Compare any two graphics cards:
Radeon HD 5770 vs Radeon HD 7770
IntroThe Radeon HD 5770 uses a 40 nm design. AMD has set the core frequency at 850 MHz. The GDDR5 RAM works at a frequency of 1200 MHz on this particular card. It features 800(160x5) SPUs as well as 40 Texture Address Units and 16 ROPs.
Compare all that to the Radeon HD 7770, which features a GPU core clock speed of 1000 MHz, and 1024 MB of GDDR5 RAM running at 1125 MHz through a 128-bit bus. It also is made up of 640 Stream Processors, 40 Texture Address Units, and 16 Raster Operation Units.
(No game benchmarks for this combination yet.)
Power Usage and Theoretical Benchmarks
Power Consumption (Max TDP)
In theory, the Radeon HD 5770 should be just a bit faster than the Radeon HD 7770 in general. (explain)
Texel RateThe Radeon HD 7770 should be a little bit (about 18%) faster with regards to anisotropic filtering than the Radeon HD 5770. (explain)
Pixel RateIf using a high screen resolution is important to you, then the Radeon HD 7770 is superior to the Radeon HD 5770, not by a very large margin though. (explain)
Please note that the above 'benchmarks' are all just theoretical - the results were calculated based on the card's specifications, and real-world performance may (and probably will) vary at least a bit.
Please note that the price comparisons are based on search keywords - sometimes it might show cards with very similar names that are not exactly the same as the one chosen in the comparison. We do try to filter out the wrong results as best we can, though.
Memory Bandwidth: Bandwidth is the largest amount of information (in units of megabytes per second) that can be moved over the external memory interface in a second. It is worked out by multiplying the card's interface width by the speed of its memory. If the card has DDR type memory, the result should be multiplied by 2 once again. If DDR5, multiply by ANOTHER 2x. The better the memory bandwidth, the better the card will be in general. It especially helps with anti-aliasing, High Dynamic Range and higher screen resolutions.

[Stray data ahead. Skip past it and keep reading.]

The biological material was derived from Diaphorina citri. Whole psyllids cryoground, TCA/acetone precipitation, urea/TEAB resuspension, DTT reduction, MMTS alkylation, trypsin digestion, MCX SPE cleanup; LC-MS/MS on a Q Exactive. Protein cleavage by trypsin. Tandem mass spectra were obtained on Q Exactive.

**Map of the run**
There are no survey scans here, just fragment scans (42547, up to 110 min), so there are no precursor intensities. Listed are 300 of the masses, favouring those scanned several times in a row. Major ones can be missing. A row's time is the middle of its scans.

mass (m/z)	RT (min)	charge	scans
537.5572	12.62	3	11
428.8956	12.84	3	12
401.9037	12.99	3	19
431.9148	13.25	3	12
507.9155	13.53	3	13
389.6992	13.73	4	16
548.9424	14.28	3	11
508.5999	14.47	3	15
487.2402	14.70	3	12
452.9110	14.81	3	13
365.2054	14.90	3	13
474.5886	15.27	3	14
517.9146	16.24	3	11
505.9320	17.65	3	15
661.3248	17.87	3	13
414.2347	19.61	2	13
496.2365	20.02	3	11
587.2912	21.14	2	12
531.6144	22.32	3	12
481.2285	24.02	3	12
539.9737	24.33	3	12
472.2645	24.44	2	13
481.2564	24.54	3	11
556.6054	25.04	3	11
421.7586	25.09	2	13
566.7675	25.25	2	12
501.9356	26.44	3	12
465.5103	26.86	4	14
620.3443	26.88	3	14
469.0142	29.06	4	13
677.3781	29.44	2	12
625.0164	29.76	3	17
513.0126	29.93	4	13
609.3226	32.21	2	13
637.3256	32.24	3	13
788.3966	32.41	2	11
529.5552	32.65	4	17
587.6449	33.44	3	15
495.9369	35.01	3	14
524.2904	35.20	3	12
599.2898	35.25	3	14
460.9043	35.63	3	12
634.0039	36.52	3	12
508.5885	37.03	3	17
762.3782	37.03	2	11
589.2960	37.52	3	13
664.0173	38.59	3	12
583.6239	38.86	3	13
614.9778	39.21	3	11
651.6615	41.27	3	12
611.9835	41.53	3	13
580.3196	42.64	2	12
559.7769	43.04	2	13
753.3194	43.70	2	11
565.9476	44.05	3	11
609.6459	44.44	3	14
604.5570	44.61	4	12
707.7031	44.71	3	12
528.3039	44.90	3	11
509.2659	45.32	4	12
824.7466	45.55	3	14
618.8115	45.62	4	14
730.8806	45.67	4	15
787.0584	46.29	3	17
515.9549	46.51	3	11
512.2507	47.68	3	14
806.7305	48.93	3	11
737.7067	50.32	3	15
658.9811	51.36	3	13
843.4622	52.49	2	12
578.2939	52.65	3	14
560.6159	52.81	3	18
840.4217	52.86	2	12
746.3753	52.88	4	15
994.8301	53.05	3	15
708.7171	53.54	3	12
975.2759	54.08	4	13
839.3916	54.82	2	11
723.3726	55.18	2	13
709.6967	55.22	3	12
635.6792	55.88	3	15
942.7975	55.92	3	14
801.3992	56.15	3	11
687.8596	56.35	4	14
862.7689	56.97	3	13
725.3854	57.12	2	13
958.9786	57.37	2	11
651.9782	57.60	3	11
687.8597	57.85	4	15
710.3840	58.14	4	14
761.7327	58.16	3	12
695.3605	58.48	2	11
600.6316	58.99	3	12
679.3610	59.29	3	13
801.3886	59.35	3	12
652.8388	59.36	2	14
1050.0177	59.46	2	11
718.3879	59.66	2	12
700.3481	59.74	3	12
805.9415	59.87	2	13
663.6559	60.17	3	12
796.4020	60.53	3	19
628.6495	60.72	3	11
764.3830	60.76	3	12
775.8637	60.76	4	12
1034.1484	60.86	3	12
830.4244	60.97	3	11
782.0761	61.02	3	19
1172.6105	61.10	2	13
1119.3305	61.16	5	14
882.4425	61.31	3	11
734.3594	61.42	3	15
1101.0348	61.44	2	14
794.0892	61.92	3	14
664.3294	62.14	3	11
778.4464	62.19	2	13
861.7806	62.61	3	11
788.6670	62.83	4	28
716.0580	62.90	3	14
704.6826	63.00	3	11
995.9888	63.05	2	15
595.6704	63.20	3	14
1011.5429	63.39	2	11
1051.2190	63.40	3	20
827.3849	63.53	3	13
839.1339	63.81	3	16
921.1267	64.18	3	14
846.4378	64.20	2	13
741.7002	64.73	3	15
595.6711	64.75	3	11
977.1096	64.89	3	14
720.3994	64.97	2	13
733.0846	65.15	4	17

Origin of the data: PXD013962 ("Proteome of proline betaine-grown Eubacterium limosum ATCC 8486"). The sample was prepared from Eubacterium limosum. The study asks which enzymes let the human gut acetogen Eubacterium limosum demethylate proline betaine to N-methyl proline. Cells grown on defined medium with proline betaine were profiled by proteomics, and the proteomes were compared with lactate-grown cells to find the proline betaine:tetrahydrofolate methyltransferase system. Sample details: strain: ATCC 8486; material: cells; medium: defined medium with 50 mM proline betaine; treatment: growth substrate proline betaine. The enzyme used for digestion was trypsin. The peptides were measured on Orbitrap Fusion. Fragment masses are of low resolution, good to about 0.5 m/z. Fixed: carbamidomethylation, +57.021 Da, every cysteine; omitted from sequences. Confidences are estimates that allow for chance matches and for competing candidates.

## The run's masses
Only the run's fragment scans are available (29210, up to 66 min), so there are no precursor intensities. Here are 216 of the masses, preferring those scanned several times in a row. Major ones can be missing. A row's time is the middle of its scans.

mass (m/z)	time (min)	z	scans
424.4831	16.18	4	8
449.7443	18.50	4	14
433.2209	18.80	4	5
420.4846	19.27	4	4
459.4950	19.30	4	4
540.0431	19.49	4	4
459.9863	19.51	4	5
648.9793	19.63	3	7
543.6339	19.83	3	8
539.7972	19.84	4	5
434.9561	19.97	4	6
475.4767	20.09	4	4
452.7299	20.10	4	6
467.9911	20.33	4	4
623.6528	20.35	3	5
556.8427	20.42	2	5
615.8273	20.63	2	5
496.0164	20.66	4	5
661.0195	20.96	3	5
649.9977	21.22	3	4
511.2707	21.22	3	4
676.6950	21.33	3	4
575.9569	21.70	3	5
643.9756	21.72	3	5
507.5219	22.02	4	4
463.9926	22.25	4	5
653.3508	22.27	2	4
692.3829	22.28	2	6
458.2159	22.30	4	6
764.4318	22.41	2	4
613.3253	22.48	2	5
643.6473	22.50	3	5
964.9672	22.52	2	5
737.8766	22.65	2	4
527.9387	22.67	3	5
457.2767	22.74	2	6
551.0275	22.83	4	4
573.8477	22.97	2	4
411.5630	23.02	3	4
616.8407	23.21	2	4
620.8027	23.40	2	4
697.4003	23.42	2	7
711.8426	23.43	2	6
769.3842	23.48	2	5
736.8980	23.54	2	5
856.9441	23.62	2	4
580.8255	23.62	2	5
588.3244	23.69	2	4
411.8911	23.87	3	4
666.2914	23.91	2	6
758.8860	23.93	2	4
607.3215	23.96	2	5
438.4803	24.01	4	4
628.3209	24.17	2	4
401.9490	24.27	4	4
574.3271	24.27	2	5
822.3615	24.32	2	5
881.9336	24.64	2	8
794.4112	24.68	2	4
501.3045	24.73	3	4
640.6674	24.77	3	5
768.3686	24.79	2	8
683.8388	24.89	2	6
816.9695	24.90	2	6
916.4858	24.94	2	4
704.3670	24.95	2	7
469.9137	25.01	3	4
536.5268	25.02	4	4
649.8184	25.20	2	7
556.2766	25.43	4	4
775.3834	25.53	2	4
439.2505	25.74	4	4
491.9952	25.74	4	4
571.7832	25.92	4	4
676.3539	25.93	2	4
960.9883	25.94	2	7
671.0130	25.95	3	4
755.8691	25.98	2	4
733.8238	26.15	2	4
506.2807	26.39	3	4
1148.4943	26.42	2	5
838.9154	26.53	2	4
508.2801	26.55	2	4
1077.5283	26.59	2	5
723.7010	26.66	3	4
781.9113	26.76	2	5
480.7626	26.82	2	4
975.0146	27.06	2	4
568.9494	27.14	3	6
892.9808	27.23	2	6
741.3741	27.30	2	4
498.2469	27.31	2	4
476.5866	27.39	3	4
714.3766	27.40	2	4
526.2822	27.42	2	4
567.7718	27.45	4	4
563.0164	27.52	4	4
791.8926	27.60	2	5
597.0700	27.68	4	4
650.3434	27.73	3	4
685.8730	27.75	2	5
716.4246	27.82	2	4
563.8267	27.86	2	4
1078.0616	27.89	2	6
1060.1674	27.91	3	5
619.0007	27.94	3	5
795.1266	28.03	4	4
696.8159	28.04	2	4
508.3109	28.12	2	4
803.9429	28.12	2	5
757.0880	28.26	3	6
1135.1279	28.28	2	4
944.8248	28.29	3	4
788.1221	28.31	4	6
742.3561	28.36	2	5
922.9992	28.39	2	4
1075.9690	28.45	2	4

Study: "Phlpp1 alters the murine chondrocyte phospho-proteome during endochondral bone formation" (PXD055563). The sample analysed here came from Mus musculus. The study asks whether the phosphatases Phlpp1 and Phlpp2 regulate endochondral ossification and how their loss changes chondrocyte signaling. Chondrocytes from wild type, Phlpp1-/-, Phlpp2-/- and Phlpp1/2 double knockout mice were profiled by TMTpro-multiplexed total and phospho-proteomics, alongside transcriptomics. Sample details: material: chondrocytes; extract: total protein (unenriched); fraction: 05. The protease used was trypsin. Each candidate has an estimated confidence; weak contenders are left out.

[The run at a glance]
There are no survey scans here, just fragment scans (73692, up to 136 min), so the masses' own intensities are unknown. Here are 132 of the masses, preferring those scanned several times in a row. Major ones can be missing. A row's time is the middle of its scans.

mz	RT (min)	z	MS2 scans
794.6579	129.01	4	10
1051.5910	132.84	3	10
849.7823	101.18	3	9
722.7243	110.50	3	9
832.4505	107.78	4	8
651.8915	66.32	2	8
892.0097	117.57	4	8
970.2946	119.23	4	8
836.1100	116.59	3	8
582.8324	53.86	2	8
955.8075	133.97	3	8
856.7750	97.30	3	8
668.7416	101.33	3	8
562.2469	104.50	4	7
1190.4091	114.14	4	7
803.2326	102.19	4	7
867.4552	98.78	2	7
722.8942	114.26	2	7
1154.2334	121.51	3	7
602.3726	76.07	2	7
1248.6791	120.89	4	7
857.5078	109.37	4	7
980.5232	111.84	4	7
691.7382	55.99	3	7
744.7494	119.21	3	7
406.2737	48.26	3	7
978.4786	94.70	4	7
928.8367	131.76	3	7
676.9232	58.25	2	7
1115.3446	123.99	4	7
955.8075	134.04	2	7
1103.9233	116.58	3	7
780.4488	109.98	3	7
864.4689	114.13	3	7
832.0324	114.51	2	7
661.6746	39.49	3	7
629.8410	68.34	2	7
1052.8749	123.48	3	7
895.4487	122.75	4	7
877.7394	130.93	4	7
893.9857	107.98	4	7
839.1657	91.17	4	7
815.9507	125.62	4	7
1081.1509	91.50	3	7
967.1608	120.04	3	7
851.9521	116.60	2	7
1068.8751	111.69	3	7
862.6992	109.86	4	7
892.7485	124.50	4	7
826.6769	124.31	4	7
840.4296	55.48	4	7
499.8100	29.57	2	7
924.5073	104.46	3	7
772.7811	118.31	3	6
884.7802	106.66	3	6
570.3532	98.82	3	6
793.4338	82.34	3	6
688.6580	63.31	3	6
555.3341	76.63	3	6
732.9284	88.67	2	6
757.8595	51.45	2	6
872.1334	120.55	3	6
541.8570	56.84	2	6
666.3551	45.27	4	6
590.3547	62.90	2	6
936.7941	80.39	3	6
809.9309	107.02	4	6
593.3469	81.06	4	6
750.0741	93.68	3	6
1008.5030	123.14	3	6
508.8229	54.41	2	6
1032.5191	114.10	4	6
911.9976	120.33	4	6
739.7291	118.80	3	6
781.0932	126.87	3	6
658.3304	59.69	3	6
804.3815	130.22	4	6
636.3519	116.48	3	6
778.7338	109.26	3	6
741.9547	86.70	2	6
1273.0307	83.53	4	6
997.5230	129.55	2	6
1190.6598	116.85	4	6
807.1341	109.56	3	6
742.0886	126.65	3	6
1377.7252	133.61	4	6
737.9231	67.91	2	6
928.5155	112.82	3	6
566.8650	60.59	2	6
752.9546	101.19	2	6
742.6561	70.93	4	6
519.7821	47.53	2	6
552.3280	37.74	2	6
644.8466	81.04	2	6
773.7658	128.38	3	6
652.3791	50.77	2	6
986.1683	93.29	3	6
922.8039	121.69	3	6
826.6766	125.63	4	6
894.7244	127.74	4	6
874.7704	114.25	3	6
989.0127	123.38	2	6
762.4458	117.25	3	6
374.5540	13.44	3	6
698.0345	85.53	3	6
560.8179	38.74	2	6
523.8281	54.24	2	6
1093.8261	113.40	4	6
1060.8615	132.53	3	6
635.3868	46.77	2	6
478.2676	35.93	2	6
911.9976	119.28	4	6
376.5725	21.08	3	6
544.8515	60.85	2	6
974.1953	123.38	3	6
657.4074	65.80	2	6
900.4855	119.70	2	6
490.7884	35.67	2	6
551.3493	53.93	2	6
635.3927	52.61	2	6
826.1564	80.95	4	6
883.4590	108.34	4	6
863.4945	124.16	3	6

Texel Rate: Texel rate is the maximum texture map elements (texels) that are processed in one second. This figure is worked out by multiplying the total amount of texture units of the card by the core clock speed of the chip. The higher this number, the better the graphics card will be at handling texture filtering (anisotropic filtering - AF). It is measured in millions of texels processed in a second.
Pixel Rate: Pixel rate is the most pixels that the graphics card could possibly write to its local memory per second - measured in millions of pixels per second. Pixel rate is calculated by multiplying the amount of Raster Operations Pipelines by the the core speed of the card. ROPs (Raster Operations Pipelines - sometimes also referred to as Render Output Units) are responsible for filling the screen with pixels (the image). The actual pixel output rate also depends on lots of other factors, especially the memory bandwidth - the lower the bandwidth is, the lower the potential to get to the max fill rate.